Monday, September 20, 2010

On FLG's Non-Intellectualness

FLG gets labeled an intellectual from time to time. He tries to shun this label. Not that it's bad, but because he doesn't feel that it fits. Now, FLG did just post an excerpt from Adam Ferguson, which means he 1) had to have read Adam Ferguson, 2) read somebody who read Adam Ferguson, or 3) spends too much time on Wikipedia.

But he didn't offer any analysis of the passage. Most of the time he doesn't. He simply throws passages up there and let's you figure out what it means. Often he has no idea what they mean, and they probably don't support the point he is trying to make anyway.

Contrast this to super-brainiac intellectual, Mrs. Self-Important:
Some contemporary historians [and FLG], finding Dwight's style too inflammatory and his politics too reactionary for their tastes, have dismissed his argument against infidelity as mere Federalist opportunism, or as evidence of a fundamentalist impulse to turn New England into a Puritan theocracy. But Dwight’s sermons are a testament to the winding complexity and—-to modern eyes-—contradiction of Calvinist theological and political commitments in the early republic, which could not be classified either on the left or the right, even after their opposition to the French Revolution. Dwight’s sermons draw on a distinctly Calvinist logic of opposition the Revolution--one that is forward-looking, reformist, and ultimately millenarian--and illuminate the distance between European reaction to the Revolution, and the strangely un-reactionary resistance of American Puritans.

Well. Enough of that.

But I did want to address a point raised by MSI in that post:
I know that everyone and his brother will jump down my throat now to insist that the French Revolution was not Rousseau's fault, and Rousseau would even have condemned it and if only people had read Rousseau more carefully and reflected on it better and blah blah... I agree that all this is true and good, except that it hardly stopped anyone from misreading Rousseau and cutting off heads.

FLG submits that the best way to understand Rousseau is to think of him as Plato plopped down into France during the Enlightenment. He believes he's suggested this before. (Again, notice without any real argument for why. Just throwing shit out there all unintellectual-like.)

What's interesting to FLG, again he's just dumping shit out to the ethers, is the parallel between the misinterpretation of Rousseau and part of how MSI describes her hatred for Plato's Republic:
I think in part it has to do with my failure to understand what the Republic contributed to our political tradition since no subsequent political thinkers were able to agree on its meaning, and some of the most important ones, when they gloss Plato in their own work, do so in such unsubtle and unsophisticated ways that it sounds like excerpts of undergrad papers. B. Franky, for example, took from Plato the idea that eristic is an excellent form of argumentation, then later, when he realized that it made him no friends, concluded that metaphysics was too indeterminate to worry about at all. As far as Greek philosophers go, Aristotle's imprint on Western political thought is much clearer.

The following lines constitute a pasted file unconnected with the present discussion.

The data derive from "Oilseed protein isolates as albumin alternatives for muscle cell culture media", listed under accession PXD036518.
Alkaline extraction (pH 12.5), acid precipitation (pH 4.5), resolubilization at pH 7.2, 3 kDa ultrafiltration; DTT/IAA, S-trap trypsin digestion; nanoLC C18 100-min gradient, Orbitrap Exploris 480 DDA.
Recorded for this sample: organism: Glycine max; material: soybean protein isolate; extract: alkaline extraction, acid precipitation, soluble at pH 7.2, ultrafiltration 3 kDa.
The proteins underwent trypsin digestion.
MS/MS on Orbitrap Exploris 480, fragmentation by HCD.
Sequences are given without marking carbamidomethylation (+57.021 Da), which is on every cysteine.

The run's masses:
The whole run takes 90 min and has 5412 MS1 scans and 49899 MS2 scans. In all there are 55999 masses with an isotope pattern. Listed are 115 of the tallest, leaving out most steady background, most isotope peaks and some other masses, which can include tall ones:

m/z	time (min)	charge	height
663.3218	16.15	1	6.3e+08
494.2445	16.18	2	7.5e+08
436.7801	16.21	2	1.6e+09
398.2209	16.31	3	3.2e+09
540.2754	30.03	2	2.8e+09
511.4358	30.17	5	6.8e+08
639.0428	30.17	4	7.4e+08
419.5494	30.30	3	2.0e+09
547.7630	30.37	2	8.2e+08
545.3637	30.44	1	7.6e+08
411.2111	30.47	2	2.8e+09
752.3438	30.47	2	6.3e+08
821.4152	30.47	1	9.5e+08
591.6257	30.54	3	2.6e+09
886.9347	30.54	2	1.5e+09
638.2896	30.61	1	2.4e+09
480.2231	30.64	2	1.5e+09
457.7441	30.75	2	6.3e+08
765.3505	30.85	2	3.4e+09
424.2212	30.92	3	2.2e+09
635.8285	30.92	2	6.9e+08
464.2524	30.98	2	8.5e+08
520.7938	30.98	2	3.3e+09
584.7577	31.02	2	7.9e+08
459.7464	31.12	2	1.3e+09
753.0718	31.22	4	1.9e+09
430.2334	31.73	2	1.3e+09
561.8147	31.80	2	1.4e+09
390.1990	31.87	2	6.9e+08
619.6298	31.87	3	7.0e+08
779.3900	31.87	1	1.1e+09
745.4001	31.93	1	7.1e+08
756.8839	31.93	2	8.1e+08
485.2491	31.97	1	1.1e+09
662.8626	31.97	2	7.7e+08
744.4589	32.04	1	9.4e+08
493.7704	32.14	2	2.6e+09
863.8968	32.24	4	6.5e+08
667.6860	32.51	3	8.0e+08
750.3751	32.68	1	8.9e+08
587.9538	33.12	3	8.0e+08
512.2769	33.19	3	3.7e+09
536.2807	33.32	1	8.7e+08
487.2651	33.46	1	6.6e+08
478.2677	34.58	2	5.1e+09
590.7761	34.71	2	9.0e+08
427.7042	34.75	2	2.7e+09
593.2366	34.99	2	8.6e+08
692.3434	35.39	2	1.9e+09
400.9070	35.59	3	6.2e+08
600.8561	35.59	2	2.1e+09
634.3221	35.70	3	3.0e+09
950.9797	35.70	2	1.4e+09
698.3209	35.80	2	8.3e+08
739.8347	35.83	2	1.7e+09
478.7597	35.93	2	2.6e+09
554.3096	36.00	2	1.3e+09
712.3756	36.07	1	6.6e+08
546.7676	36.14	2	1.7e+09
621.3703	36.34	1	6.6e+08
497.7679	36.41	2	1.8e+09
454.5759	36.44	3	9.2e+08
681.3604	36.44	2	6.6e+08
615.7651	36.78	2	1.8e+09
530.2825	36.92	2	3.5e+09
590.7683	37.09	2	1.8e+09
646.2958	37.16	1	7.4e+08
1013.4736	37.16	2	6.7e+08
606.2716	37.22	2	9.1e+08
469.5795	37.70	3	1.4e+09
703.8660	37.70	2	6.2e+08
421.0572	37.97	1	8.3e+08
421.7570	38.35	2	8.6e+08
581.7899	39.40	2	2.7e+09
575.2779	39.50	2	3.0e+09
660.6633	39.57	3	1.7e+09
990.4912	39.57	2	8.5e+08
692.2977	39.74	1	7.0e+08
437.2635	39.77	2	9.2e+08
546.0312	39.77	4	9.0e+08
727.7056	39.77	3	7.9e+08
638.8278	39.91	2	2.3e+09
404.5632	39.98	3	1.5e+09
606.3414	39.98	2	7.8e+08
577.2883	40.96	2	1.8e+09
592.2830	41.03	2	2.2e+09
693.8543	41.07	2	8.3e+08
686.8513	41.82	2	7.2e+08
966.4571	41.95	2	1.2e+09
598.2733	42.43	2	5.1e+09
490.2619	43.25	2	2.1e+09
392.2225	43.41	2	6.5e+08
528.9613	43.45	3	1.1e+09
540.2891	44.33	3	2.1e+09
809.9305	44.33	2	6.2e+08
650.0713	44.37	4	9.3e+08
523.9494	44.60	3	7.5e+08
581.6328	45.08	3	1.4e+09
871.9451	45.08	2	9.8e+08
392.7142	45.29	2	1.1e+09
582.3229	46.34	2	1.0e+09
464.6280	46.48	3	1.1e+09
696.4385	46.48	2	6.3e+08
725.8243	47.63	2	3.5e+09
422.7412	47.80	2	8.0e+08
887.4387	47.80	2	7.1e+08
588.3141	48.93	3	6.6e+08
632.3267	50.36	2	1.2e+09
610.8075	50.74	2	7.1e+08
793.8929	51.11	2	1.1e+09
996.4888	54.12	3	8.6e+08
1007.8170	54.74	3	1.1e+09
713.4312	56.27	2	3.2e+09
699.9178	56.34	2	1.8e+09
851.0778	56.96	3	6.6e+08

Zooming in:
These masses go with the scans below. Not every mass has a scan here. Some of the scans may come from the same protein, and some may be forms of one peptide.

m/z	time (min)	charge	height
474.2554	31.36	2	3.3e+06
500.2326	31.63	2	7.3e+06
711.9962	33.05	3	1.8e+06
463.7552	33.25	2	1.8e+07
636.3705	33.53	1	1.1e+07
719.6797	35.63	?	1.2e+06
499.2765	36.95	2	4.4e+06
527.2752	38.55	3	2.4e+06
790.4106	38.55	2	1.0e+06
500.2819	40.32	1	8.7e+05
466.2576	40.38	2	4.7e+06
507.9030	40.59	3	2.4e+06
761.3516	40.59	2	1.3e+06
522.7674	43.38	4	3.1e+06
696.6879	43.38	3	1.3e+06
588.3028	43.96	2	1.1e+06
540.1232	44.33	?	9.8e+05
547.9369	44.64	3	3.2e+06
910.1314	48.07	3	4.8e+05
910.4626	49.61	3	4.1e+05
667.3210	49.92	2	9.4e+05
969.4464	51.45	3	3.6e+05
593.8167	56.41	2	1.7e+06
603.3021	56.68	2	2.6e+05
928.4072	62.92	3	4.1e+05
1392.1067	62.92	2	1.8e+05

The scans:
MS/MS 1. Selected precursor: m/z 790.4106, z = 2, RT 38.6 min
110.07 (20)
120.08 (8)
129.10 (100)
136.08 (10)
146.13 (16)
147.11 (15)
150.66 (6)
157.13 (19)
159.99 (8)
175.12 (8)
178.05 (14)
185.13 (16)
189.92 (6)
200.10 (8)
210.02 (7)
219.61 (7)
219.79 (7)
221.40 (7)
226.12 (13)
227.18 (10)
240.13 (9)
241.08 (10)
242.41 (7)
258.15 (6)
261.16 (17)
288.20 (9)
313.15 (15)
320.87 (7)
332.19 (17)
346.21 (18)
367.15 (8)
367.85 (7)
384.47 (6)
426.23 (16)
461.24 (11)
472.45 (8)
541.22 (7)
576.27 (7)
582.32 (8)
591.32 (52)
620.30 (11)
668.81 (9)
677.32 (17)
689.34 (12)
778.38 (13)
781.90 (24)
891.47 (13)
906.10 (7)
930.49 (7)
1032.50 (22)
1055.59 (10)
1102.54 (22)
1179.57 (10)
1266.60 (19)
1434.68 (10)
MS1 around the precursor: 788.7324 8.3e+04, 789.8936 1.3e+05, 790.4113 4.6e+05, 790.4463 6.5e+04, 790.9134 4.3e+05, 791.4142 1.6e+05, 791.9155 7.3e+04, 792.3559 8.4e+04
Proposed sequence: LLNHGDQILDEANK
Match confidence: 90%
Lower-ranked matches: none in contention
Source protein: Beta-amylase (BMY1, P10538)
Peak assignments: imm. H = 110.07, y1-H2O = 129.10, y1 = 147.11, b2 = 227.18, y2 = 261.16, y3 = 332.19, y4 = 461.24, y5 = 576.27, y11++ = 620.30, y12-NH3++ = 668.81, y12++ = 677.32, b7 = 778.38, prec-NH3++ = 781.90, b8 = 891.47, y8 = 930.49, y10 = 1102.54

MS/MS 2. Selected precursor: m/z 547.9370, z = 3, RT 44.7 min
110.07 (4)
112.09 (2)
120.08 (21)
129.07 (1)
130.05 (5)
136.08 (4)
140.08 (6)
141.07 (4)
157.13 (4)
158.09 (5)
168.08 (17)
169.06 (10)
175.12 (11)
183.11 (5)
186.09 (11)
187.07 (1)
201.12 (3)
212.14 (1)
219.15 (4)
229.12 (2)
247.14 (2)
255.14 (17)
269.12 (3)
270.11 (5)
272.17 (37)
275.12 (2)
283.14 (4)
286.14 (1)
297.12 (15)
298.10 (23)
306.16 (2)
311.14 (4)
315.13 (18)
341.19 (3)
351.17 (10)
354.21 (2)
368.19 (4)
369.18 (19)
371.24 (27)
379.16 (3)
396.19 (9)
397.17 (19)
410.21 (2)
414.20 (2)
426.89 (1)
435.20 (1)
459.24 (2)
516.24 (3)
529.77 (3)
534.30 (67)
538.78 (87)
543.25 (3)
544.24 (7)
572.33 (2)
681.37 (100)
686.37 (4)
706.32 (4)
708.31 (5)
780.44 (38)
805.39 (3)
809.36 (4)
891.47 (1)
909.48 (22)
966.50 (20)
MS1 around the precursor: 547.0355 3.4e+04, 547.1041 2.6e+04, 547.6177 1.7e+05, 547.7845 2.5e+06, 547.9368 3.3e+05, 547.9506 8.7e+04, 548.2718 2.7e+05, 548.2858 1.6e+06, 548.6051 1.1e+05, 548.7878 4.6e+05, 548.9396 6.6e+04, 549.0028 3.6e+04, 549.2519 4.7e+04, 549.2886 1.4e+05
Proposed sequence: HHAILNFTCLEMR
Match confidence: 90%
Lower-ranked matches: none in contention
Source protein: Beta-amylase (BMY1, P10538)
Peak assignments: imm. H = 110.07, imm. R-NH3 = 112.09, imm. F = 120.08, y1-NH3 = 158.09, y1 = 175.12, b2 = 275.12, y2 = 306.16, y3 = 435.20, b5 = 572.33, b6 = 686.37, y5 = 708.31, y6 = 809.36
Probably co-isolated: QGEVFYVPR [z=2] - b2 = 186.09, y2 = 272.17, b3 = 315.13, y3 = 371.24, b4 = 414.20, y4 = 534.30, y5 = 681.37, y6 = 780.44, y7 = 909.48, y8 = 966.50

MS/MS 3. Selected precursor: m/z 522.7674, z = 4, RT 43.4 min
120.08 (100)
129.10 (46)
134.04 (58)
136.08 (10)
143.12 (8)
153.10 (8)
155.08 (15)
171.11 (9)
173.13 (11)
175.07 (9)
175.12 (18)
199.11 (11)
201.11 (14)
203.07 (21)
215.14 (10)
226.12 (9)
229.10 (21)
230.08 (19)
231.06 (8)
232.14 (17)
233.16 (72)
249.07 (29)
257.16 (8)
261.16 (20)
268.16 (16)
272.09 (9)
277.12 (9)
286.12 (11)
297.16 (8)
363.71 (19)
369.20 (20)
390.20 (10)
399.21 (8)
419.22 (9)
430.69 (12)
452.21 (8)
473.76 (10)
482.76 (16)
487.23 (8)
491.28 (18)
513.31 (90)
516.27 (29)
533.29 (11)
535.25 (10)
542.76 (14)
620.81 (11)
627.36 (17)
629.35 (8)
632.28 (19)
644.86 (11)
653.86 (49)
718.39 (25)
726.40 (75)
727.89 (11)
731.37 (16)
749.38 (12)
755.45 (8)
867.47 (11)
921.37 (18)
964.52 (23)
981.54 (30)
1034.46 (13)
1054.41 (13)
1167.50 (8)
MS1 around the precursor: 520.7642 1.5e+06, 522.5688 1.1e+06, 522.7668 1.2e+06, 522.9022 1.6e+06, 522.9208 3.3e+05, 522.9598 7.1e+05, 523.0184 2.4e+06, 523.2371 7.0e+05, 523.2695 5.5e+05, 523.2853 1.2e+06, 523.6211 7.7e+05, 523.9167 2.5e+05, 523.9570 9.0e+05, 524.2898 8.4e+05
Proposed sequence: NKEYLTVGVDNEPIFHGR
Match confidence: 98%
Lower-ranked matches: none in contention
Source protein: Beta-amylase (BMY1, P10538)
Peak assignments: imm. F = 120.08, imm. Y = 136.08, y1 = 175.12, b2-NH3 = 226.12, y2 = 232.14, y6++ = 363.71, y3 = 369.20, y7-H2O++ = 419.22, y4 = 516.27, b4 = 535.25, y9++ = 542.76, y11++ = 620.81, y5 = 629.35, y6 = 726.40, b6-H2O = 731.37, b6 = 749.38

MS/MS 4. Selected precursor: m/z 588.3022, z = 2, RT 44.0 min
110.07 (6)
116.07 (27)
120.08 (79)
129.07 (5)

FLG just hopes that MSI doesn't all of a sudden "get" Plato and start lopping off heads. And this fear, unlike Dwight's paranoia, isn't too off-base. There's this picture of MSI at age 2 or something holding up massive sticks trying to conquer the world.

3 comments:

Miss Self-Important said...

I agree that Rousseau is, taken by himself, an interesting and complex contrast to some of the doctrines of Enlightenment enthusiasts like Condorcet, though I'm not sure why you think he's Platonic.

Also, given the negative contemporary connotations of "intellectual," I think it's only a moniker that is actively sought and appropriated by blowhards.

FLG said...

A bunch of reasons...you've read Emile and the Republic. They're basically the same book, but in reverse. Plato deals with the City. Rousseau the individual.

There's an bunch of stuff in the first discourse too. I can't remember it all of hand, but he says Peter the Great was merely a great imitator, which seems like something Plato would say. Moreover, there's also a veneration of Sparta running throughout the entire discourse that is very Platonic in nature.

profmondo said...

I, too, have always shunned the "intellectual" tag. I'll cop to "smart guy" or "guy who reads a lot", but I always figured intellectuals didn't like Motorhead and Danzig as much as I did (and do, even having interviewed Danzig once).

I'll get out of the way now.

 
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